KEARNEY — The Kearney Public School Board raised the tax levy by a penny on Monday night with the revenue designated for staffing in special education and social-emotional education.
The move, which was approved 4-2, will raise the levy to $1.22 per $100 of assessed valuation. Paired with property valuation increases, the increase will provide the district an additional $2.7 million.
In addition to providing the funding for paraprofessionals, a school social worker, a school psychologist and counselors, the board also was looking to offset the declining state aid.
“I struggle with these decisions because it is asking our taxpayers to do more because their state government is doing less for them,” said board President Alex Straatmann, who voted against raising the levy. “And while I don’t have an objection to keeping the levy neutral this year, I struggle with adding that one penny on. And it may not sound like a lot, it’s a penny per hundred dollars valuation, but it’s symbolic of what it represents to what we’re trying to do. It’s raising taxes because our state is giving us less.”
The district will get $1.2 million less in state aid this year compared to last year, continuing a trend of decreasing state aid since 2013-14. Since then, state aid has dropped up to $1.5 million each year.
While the one-cent increase would raise taxes by $30 annually on a house valued at $300,000, the tax impact would be significantly more for farmers, according to board member Angela Nickel, who also voted against the motion to increase the levy. Citing a study from University of Nebraska at Lincoln, she said this one-cent increase means farmers would pay approximately an extra $83.70 in taxes on a quarter (160 acres) of pivot irrigated land, valued in Buffalo County at $1.1 million.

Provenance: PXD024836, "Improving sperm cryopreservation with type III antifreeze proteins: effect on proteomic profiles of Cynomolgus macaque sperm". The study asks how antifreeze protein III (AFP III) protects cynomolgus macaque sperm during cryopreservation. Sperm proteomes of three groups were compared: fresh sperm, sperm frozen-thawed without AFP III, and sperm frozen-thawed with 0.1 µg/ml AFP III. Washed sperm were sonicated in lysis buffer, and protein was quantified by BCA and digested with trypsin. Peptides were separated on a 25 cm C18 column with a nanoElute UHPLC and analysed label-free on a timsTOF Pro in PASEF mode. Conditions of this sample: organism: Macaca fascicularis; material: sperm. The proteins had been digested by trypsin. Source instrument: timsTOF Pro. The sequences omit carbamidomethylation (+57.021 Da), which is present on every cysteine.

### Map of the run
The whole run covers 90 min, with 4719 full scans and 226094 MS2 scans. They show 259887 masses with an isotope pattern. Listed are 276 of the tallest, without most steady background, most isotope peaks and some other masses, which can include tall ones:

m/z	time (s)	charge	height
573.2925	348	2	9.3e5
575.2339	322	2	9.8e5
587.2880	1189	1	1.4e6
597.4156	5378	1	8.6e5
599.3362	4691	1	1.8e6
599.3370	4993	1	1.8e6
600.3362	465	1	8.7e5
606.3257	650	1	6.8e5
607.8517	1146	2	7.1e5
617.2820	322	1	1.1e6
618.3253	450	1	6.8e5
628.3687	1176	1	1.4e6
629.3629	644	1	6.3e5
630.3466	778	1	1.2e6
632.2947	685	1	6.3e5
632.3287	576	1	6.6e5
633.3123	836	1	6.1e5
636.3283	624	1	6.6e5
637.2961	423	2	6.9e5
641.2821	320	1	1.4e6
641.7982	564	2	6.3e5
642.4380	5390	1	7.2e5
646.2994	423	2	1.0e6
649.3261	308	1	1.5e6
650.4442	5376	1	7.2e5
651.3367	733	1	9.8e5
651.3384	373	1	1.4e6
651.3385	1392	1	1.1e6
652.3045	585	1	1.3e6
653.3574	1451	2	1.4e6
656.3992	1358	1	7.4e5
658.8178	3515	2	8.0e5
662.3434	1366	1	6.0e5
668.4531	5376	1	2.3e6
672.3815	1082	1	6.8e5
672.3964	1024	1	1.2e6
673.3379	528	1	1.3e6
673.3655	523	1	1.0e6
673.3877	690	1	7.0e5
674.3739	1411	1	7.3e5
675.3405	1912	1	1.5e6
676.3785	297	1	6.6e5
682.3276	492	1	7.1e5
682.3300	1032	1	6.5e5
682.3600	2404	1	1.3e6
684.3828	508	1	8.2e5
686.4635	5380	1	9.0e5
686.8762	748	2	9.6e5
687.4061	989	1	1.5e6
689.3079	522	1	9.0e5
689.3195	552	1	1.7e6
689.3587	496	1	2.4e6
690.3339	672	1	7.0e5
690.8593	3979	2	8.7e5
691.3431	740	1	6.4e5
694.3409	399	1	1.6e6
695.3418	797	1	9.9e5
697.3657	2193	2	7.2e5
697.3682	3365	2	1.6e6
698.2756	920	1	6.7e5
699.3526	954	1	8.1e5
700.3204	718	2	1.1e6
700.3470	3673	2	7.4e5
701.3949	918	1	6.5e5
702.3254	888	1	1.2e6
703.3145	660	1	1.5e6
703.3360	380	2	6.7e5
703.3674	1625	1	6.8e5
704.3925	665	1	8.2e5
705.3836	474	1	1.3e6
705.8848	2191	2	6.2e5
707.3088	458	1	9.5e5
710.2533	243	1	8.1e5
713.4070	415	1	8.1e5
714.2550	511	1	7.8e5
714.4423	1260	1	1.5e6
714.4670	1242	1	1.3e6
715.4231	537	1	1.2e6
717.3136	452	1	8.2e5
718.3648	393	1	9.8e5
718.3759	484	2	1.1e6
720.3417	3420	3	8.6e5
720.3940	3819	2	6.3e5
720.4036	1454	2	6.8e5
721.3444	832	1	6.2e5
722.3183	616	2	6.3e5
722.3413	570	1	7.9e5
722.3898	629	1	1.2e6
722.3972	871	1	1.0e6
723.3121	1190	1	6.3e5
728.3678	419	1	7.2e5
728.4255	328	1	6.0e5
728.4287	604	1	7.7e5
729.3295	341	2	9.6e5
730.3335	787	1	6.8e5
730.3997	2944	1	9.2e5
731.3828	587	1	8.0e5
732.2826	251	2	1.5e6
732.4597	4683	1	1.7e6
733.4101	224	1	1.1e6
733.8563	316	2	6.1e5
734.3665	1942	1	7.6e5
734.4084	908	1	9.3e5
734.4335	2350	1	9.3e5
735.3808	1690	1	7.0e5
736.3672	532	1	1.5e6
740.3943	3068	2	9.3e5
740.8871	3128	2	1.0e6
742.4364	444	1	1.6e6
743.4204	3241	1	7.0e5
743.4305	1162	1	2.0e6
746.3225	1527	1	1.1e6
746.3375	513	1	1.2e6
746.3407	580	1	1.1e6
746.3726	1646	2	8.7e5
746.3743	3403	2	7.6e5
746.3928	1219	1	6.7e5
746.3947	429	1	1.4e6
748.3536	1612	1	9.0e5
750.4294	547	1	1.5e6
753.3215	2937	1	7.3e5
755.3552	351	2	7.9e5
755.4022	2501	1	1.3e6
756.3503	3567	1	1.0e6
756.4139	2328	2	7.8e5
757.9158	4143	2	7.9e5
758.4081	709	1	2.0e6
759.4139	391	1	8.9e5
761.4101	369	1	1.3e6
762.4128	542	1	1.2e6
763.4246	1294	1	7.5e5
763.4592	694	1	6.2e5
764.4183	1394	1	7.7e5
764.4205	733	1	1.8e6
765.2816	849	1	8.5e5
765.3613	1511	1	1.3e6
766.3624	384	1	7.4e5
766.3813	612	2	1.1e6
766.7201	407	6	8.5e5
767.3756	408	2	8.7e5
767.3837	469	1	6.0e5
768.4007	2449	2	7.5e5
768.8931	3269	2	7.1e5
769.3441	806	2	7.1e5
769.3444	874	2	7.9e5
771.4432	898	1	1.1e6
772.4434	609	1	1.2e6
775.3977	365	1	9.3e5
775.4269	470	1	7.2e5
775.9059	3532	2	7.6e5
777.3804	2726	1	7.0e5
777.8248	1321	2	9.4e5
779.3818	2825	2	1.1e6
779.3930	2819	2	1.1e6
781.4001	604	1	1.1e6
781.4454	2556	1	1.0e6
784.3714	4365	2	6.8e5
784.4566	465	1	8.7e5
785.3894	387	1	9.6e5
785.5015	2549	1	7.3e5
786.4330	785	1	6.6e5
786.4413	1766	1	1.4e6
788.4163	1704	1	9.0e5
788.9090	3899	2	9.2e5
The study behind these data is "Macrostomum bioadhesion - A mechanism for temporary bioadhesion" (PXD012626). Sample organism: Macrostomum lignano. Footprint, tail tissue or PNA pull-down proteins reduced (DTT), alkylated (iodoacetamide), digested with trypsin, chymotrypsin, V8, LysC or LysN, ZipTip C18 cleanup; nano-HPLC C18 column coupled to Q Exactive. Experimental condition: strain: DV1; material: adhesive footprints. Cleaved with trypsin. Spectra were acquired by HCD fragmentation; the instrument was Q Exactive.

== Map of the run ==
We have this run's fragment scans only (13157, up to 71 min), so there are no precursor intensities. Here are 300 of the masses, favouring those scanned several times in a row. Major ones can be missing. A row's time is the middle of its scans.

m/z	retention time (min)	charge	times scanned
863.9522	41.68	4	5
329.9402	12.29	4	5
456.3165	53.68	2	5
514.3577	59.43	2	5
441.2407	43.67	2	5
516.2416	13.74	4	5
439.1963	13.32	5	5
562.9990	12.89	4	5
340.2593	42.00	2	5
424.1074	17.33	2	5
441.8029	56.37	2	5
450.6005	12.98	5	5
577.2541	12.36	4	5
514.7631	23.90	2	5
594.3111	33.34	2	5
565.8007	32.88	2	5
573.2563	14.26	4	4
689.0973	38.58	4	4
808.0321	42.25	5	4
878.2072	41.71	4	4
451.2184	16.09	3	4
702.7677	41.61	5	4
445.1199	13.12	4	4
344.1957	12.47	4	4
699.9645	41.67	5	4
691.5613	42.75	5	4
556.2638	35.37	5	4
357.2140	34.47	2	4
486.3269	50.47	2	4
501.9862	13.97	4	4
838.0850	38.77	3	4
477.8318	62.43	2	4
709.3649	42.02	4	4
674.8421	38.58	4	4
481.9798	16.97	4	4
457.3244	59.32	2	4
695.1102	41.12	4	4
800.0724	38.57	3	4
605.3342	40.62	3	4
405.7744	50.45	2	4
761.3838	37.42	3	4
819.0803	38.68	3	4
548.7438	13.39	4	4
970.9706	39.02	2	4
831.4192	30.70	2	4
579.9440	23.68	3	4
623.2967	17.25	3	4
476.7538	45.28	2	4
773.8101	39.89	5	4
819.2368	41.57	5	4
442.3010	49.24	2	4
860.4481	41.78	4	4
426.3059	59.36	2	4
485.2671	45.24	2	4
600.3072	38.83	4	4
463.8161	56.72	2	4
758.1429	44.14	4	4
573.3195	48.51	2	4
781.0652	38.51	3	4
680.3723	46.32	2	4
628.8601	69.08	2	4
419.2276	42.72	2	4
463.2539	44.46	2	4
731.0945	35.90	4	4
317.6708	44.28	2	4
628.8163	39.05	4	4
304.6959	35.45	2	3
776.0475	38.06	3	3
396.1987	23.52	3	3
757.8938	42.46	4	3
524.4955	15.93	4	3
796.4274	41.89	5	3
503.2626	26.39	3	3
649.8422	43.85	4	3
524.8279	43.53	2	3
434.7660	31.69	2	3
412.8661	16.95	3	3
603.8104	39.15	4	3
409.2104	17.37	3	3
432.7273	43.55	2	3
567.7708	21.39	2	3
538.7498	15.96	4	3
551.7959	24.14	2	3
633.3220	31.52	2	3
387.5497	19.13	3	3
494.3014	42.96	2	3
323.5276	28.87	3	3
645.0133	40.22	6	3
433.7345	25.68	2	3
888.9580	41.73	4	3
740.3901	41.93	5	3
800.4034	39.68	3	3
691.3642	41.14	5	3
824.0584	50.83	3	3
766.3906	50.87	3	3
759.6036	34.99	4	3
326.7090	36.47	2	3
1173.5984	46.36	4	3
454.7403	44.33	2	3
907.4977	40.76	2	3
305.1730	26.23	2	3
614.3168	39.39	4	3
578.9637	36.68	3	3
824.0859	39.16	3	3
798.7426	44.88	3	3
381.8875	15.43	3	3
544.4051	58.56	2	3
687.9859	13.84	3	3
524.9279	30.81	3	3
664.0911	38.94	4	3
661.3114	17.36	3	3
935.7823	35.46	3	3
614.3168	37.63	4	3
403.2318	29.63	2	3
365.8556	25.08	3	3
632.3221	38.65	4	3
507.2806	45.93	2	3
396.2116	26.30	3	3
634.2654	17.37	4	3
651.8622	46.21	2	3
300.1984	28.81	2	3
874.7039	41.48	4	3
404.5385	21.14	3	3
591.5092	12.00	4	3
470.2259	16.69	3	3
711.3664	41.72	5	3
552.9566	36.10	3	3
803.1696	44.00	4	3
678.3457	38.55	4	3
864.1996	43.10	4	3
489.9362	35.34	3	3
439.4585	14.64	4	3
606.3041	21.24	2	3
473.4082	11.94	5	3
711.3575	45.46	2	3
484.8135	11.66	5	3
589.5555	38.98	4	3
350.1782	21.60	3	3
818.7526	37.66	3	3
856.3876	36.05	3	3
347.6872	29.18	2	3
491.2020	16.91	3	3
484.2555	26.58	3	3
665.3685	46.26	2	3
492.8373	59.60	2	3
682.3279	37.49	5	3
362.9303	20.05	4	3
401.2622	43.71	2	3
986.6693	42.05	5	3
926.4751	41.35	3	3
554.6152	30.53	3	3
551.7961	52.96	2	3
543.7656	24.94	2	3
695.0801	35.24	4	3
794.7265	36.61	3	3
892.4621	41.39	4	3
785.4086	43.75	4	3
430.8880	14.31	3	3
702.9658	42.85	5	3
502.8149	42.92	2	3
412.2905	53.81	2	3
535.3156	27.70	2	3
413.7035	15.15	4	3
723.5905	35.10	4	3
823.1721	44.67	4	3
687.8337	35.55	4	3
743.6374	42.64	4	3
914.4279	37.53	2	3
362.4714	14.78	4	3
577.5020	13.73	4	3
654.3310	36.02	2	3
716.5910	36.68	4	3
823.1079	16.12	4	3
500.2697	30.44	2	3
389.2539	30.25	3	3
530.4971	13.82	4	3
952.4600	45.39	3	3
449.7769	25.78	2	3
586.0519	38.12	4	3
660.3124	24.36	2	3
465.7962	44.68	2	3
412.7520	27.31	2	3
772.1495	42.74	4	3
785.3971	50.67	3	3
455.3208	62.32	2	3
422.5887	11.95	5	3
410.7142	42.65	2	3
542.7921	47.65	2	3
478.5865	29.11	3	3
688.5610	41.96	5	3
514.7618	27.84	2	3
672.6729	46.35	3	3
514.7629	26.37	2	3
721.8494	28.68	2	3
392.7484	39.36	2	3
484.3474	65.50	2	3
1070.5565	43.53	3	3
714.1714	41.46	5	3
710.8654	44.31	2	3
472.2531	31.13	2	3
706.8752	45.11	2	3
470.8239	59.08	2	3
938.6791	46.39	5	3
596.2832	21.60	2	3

“I don’t think the challenges facing our constituents who pay property taxes on farm ground can be overstated. The simple fact is that those in the field of ag cannot economically sustain any more hits to their livelihood,” Nickel said.
While she said the school district can justify the need for additional staff, she did not think raising the levy was the way to fund those positions.
“I think at this time we need to continue to look internally for ways to fund these needs before raising the tax burden,” Nickel said.
Not only is the district striving to make ends meet with decreased state aid, it also is looking to focus more on the social and emotional needs of its students. The board wrote this focus into the district’s strategic plan at the suggestion of others.
Board member Kathy Gifford said: “The community, the staff — we even had students, teachers — all participate in a lot of meetings on strategic planning. And the one that kept rising to the top ... was the social-emotional needs of our students.”
Board member Donald Glover suggested the revenue generated by the one-cent tax increase would go toward staffing in special education and social-emotional education, which was the motion the board approved.
Also at the meeting, the board:
- Gave second and final reading approval on new search and seizure, drug and alcohol testing, and drug and substance use and prevention policies. Now, district administration will be able to start collecting information from stakeholders on how to best implement the random drug testing program, but the board will need to take a vote in order to begin random drug testing on students involved in extracurricular activities.
- Approved the sale of two parcels of land the district owns — one lot next to Glenwood Elementary, which sold for $50,000; and one lot next to Meadowlark Elementary, which sold for $400,000.
- Heard a progress report on the construction at Northeast Elementary, which is on schedule.